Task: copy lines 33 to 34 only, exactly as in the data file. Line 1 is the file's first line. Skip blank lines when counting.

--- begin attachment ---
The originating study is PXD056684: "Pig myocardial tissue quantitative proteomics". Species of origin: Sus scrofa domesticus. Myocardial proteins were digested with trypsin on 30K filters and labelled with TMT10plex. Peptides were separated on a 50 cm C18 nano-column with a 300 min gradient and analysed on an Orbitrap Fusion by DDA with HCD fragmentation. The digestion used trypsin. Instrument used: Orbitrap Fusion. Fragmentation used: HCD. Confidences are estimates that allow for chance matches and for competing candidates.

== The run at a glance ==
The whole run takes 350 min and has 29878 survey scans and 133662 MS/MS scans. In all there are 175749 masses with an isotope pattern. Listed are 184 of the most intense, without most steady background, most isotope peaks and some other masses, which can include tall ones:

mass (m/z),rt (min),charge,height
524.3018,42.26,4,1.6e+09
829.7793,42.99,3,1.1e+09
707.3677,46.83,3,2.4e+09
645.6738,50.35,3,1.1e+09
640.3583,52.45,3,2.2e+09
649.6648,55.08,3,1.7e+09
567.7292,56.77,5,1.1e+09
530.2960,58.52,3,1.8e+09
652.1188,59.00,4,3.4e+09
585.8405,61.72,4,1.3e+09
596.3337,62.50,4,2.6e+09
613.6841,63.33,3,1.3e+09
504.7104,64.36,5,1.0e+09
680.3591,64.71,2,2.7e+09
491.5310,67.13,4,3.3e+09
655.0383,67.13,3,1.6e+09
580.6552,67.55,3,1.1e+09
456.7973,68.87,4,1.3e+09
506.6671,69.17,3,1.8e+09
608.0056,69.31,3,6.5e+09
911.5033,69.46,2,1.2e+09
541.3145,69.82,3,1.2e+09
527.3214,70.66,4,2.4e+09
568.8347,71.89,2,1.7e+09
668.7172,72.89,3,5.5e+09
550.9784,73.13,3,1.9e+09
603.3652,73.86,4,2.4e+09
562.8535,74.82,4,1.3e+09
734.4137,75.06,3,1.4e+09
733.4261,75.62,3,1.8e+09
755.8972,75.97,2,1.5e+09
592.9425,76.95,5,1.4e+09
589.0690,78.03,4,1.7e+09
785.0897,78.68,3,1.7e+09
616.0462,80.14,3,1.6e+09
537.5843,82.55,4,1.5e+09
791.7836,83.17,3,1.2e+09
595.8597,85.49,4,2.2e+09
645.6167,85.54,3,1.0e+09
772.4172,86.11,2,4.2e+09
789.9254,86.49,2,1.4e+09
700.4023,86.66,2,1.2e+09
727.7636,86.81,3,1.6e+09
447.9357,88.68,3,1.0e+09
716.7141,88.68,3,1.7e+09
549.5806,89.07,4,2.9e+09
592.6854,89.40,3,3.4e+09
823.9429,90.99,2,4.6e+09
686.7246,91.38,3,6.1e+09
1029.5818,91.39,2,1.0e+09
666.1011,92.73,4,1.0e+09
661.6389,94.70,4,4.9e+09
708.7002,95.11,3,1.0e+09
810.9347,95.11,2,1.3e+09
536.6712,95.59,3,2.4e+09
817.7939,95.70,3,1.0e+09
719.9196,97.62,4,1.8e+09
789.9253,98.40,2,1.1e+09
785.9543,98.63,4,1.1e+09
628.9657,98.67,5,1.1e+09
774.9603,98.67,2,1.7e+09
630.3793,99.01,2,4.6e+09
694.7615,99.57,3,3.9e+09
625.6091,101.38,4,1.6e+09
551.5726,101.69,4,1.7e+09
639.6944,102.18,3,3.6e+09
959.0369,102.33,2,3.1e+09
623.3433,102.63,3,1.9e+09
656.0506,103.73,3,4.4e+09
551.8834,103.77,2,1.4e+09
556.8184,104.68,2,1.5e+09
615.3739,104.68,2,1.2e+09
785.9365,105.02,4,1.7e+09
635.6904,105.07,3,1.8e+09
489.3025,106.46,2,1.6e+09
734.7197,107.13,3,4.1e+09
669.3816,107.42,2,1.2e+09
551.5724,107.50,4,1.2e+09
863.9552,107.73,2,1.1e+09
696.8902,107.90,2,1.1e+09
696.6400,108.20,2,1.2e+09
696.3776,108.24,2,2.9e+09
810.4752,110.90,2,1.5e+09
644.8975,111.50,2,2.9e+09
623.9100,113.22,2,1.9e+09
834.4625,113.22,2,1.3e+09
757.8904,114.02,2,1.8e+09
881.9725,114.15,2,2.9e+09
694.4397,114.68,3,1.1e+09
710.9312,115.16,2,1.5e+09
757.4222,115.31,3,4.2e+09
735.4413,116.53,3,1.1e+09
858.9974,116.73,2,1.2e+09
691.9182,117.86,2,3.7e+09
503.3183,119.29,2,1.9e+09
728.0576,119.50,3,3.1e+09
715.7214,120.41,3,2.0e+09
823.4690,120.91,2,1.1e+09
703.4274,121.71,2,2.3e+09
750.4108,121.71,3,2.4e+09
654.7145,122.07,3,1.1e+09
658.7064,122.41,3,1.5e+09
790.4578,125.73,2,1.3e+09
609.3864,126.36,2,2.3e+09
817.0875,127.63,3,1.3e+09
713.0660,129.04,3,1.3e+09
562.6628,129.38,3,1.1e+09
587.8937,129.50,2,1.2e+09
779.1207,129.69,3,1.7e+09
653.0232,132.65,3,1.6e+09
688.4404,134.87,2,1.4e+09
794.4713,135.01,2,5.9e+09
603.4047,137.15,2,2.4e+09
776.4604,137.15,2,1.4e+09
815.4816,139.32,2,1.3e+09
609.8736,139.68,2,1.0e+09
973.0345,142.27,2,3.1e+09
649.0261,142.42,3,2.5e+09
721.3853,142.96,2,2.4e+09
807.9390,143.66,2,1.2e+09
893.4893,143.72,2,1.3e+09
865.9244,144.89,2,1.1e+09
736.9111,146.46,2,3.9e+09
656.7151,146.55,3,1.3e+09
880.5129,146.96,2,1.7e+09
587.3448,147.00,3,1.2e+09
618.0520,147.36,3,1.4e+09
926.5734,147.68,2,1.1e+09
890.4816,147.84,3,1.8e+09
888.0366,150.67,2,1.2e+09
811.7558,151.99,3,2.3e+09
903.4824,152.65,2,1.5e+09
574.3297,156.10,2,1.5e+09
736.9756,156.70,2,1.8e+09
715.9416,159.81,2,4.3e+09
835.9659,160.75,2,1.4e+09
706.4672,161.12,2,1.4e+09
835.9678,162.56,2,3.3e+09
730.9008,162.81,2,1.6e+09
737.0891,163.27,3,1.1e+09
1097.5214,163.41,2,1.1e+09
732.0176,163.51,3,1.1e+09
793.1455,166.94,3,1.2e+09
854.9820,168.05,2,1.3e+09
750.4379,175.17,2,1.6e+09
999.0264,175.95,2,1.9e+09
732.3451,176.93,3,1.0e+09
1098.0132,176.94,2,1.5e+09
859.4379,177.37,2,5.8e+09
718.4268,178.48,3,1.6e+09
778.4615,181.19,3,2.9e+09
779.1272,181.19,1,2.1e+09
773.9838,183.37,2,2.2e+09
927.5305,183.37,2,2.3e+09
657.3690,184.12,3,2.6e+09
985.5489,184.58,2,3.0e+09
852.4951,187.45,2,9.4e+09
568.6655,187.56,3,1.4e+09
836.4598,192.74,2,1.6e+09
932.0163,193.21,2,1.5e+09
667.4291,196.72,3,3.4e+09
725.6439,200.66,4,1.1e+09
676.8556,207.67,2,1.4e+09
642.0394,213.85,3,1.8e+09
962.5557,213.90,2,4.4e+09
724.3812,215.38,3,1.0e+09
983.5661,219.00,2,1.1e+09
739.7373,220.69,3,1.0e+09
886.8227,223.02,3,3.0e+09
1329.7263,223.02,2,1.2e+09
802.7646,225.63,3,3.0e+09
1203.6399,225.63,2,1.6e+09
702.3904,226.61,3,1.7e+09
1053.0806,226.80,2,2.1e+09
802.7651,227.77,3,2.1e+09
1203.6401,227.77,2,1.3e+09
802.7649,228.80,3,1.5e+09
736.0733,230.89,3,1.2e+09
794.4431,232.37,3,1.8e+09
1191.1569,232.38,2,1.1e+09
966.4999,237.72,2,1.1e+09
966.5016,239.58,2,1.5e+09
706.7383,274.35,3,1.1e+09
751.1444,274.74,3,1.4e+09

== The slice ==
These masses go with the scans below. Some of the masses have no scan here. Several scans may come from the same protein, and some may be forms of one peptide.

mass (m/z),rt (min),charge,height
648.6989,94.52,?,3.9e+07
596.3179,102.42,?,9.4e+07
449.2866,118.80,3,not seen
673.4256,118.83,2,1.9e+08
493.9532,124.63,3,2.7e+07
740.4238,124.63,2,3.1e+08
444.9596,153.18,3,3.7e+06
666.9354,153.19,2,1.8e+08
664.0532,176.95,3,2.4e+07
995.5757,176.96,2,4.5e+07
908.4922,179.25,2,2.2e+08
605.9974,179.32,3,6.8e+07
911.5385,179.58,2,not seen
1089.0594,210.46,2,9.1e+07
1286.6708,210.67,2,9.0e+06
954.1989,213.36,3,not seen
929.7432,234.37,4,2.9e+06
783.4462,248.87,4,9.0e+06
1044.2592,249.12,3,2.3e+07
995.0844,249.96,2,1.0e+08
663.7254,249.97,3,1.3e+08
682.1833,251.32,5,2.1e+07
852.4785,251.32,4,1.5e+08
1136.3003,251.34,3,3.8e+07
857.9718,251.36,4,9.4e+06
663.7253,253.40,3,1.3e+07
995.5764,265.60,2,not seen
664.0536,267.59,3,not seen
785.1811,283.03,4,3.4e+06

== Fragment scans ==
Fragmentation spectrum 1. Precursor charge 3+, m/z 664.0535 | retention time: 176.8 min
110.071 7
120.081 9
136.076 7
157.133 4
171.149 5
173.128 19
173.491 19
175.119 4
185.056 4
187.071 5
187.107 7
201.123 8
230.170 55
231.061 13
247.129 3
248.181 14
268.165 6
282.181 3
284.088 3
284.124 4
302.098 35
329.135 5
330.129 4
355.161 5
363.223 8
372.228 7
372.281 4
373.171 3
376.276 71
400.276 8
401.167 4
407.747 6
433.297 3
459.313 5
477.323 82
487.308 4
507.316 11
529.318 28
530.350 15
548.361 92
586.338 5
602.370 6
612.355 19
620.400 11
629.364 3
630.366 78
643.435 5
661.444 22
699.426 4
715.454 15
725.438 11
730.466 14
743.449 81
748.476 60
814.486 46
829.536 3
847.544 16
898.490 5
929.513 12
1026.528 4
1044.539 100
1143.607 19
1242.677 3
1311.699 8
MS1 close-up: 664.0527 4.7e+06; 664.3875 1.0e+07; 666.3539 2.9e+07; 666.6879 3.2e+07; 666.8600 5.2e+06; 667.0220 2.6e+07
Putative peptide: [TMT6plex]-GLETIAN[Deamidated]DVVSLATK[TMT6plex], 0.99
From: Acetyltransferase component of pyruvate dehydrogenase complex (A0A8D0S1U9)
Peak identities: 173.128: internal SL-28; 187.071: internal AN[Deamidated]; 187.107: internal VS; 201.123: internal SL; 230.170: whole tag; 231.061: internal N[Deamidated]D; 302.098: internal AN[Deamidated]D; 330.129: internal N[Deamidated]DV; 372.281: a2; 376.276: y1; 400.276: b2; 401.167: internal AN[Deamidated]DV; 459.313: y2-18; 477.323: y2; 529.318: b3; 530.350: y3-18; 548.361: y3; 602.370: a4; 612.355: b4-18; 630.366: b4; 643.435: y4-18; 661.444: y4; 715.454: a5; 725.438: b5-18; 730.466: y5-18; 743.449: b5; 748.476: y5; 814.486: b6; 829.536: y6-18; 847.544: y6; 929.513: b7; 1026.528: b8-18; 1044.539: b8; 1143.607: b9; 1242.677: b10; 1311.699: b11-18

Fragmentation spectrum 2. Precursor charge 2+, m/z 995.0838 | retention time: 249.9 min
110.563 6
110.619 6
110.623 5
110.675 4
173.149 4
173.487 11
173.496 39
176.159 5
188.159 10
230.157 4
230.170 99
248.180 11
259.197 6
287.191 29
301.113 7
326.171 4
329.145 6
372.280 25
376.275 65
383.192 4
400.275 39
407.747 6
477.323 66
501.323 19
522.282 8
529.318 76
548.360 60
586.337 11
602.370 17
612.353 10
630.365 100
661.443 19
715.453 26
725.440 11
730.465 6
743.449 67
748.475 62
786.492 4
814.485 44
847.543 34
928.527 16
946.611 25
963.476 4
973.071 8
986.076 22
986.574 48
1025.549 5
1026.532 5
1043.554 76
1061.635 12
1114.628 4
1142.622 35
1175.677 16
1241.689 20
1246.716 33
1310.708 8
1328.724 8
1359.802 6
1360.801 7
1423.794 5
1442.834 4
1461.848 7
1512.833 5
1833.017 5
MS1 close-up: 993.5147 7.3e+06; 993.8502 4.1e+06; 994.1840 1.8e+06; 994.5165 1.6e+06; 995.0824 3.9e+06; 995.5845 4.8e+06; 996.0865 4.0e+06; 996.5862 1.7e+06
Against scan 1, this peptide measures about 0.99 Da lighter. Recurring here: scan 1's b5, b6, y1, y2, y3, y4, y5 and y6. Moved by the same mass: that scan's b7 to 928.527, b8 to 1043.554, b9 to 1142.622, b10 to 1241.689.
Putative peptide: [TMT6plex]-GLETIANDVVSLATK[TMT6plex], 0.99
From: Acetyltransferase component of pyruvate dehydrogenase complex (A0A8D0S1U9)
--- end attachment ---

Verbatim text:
734.4137,75.06,3,1.4e+09
733.4261,75.62,3,1.8e+09